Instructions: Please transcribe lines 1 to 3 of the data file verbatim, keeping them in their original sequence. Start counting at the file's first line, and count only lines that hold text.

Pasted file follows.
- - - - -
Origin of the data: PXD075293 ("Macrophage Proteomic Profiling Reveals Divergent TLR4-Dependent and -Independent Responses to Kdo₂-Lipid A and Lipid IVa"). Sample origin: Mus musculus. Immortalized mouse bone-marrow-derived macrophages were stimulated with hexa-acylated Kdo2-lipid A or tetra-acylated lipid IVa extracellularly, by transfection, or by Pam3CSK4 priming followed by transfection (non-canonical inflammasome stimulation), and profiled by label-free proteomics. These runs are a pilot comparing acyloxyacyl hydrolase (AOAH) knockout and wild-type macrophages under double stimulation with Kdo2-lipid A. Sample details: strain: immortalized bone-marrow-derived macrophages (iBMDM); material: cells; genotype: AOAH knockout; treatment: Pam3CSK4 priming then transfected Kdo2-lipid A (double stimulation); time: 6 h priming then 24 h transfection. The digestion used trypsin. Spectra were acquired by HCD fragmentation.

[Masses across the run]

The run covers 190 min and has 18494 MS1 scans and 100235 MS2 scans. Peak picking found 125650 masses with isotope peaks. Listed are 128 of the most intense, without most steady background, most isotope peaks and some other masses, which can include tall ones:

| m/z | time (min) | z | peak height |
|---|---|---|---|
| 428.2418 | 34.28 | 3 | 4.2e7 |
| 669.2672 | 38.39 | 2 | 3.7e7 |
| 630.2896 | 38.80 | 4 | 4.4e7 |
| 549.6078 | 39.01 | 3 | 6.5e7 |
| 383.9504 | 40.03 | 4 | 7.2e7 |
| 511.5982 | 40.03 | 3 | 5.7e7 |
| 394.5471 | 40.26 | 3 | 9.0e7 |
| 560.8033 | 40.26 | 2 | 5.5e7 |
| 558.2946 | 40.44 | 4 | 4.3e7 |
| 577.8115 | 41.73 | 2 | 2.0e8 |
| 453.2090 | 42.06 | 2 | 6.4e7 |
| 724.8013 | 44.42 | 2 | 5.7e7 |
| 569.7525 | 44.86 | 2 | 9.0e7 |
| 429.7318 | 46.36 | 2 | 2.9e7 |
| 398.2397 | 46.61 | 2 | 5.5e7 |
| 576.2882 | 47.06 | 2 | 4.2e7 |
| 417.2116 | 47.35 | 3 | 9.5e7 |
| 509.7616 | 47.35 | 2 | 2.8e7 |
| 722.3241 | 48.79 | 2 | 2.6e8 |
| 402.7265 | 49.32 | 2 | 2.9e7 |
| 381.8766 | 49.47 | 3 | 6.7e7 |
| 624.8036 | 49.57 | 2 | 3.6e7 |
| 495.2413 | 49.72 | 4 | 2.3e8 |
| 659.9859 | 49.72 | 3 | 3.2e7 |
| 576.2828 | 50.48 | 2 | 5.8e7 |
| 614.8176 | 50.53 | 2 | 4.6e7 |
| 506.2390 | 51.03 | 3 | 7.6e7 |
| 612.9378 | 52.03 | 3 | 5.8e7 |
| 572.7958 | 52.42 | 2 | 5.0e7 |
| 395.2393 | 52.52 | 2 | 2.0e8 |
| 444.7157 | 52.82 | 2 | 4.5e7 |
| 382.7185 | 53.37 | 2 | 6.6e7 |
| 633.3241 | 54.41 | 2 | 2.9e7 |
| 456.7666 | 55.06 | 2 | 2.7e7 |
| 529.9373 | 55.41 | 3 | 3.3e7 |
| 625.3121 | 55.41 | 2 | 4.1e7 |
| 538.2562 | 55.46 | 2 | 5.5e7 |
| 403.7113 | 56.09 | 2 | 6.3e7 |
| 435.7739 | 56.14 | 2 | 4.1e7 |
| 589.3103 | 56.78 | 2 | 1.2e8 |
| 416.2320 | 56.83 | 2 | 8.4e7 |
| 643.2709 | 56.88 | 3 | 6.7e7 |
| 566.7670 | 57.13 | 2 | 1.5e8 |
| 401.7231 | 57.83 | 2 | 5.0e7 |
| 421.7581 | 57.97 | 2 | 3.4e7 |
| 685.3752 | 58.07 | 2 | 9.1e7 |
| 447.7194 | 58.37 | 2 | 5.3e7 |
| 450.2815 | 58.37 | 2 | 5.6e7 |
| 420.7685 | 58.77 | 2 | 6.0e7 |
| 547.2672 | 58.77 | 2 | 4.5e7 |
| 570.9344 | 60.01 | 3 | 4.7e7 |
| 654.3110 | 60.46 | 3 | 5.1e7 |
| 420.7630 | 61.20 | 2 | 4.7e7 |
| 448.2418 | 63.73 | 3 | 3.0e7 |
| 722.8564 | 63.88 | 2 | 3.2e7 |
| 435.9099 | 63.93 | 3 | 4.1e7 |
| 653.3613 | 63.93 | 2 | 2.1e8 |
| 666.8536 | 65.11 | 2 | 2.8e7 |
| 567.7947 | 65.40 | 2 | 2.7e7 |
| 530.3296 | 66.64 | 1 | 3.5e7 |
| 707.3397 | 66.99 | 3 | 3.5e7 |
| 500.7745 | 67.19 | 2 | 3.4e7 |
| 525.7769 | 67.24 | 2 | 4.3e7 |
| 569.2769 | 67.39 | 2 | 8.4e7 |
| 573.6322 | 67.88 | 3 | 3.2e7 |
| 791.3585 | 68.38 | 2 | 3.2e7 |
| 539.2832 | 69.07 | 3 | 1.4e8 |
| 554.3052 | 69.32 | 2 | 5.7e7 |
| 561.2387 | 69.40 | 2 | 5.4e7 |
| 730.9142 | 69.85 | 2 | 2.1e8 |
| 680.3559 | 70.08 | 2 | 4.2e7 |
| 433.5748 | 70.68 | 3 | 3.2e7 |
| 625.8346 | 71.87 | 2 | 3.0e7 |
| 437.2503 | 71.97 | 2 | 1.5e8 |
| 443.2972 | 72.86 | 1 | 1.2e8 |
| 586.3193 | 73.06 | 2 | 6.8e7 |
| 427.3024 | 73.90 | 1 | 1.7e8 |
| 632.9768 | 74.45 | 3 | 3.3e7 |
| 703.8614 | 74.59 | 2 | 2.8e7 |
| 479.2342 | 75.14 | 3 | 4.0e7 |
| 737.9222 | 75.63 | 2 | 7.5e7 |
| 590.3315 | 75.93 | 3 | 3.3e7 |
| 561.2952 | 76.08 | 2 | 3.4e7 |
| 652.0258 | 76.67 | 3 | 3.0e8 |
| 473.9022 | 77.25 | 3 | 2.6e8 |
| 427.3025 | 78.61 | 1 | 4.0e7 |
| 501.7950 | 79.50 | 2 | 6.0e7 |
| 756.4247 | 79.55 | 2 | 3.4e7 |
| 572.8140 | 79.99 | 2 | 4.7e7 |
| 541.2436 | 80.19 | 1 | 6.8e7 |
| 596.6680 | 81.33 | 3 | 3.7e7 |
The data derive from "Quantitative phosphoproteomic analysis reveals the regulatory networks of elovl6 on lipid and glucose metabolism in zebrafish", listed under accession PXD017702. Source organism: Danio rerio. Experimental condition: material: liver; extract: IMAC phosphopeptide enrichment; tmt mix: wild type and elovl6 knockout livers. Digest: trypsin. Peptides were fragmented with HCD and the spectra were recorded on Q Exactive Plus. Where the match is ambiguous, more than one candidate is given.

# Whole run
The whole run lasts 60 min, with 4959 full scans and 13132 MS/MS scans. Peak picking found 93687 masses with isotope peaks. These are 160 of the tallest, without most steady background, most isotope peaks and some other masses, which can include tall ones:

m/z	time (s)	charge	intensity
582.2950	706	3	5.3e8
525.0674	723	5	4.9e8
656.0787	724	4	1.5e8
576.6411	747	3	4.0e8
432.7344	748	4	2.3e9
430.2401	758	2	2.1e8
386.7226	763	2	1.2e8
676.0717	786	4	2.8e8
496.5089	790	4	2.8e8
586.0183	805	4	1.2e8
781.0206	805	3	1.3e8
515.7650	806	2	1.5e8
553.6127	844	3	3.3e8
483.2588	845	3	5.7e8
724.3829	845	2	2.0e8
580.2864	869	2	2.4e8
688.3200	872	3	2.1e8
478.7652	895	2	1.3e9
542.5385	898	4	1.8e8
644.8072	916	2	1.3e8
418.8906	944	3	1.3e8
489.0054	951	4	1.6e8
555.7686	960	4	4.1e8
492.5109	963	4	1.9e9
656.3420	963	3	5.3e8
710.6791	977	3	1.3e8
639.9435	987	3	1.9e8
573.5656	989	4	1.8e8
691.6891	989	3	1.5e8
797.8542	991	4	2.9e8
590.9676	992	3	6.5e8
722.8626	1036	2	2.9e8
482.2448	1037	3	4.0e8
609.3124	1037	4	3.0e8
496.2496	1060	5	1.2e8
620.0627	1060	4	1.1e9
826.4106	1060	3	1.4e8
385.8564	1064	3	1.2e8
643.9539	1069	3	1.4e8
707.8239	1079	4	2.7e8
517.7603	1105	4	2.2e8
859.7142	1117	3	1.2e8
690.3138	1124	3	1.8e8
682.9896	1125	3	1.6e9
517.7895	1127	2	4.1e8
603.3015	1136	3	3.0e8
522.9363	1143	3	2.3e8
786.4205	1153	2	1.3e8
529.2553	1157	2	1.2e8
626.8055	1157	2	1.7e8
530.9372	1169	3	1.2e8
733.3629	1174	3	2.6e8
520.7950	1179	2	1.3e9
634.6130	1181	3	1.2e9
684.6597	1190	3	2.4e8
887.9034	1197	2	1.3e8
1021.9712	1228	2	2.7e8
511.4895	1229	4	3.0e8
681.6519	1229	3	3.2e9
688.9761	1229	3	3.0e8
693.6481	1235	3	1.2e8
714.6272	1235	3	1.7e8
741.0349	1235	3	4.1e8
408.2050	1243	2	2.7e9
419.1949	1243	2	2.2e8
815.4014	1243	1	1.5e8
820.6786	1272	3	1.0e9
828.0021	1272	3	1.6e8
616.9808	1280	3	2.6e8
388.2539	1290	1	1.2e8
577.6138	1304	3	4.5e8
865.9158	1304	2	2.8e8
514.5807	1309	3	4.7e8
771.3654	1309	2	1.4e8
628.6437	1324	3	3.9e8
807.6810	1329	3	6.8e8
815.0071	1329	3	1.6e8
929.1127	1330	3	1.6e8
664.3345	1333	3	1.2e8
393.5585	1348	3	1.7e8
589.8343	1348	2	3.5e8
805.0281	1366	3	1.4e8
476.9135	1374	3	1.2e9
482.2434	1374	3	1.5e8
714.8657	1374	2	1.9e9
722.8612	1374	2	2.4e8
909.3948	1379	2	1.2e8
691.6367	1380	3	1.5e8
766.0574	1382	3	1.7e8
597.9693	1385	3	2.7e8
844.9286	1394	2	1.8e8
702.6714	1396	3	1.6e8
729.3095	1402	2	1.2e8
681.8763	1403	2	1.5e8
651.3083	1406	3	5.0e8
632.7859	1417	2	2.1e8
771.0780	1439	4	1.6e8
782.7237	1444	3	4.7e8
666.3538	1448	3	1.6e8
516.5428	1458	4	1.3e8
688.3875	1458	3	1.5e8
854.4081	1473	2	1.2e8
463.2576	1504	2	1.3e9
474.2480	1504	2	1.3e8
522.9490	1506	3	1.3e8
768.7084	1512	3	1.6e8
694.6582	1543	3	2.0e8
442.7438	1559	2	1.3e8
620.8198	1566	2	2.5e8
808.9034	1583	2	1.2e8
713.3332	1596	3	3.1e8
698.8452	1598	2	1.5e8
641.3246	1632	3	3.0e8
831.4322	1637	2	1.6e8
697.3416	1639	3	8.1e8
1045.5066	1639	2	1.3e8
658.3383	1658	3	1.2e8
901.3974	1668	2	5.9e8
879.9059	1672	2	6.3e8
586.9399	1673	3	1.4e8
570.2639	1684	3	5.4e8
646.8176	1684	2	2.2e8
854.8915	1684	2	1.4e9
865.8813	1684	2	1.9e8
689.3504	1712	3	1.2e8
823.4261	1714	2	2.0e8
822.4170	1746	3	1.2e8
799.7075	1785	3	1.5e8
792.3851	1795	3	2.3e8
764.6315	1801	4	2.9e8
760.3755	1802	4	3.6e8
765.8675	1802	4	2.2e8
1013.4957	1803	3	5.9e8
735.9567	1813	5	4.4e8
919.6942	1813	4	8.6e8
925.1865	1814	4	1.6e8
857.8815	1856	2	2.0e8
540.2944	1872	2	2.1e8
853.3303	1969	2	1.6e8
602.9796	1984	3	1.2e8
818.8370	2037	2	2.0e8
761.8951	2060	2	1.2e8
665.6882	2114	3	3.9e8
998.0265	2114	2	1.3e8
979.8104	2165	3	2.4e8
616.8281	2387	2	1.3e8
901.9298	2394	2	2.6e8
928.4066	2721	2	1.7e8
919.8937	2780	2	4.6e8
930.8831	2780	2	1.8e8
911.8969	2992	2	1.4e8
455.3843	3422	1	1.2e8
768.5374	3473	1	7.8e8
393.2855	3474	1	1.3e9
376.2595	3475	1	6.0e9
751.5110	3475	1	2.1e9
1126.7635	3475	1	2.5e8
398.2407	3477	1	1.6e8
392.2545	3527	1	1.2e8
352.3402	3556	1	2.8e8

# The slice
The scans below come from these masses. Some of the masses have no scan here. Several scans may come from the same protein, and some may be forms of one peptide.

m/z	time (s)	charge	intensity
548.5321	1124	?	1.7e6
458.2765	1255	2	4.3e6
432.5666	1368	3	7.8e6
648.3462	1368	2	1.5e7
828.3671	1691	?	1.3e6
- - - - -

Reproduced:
Origin of the data: PXD075293 ("Macrophage Proteomic Profiling Reveals Divergent TLR4-Dependent and -Independent Responses to Kdo₂-Lipid A and Lipid IVa"). Sample origin: Mus musculus. Immortalized mouse bone-marrow-derived macrophages were stimulated with hexa-acylated Kdo2-lipid A or tetra-acylated lipid IVa extracellularly, by transfection, or by Pam3CSK4 priming followed by transfection (non-canonical inflammasome stimulation), and profiled by label-free proteomics. These runs are a pilot comparing acyloxyacyl hydrolase (AOAH) knockout and wild-type macrophages under double stimulation with Kdo2-lipid A. Sample details: strain: immortalized bone-marrow-derived macrophages (iBMDM); material: cells; genotype: AOAH knockout; treatment: Pam3CSK4 priming then transfected Kdo2-lipid A (double stimulation); time: 6 h priming then 24 h transfection. The digestion used trypsin. Spectra were acquired by HCD fragmentation.

[Masses across the run]

The run covers 190 min and has 18494 MS1 scans and 100235 MS2 scans. Peak picking found 125650 masses with isotope peaks. Listed are 128 of the most intense, without most steady background, most isotope peaks and some other masses, which can include tall ones: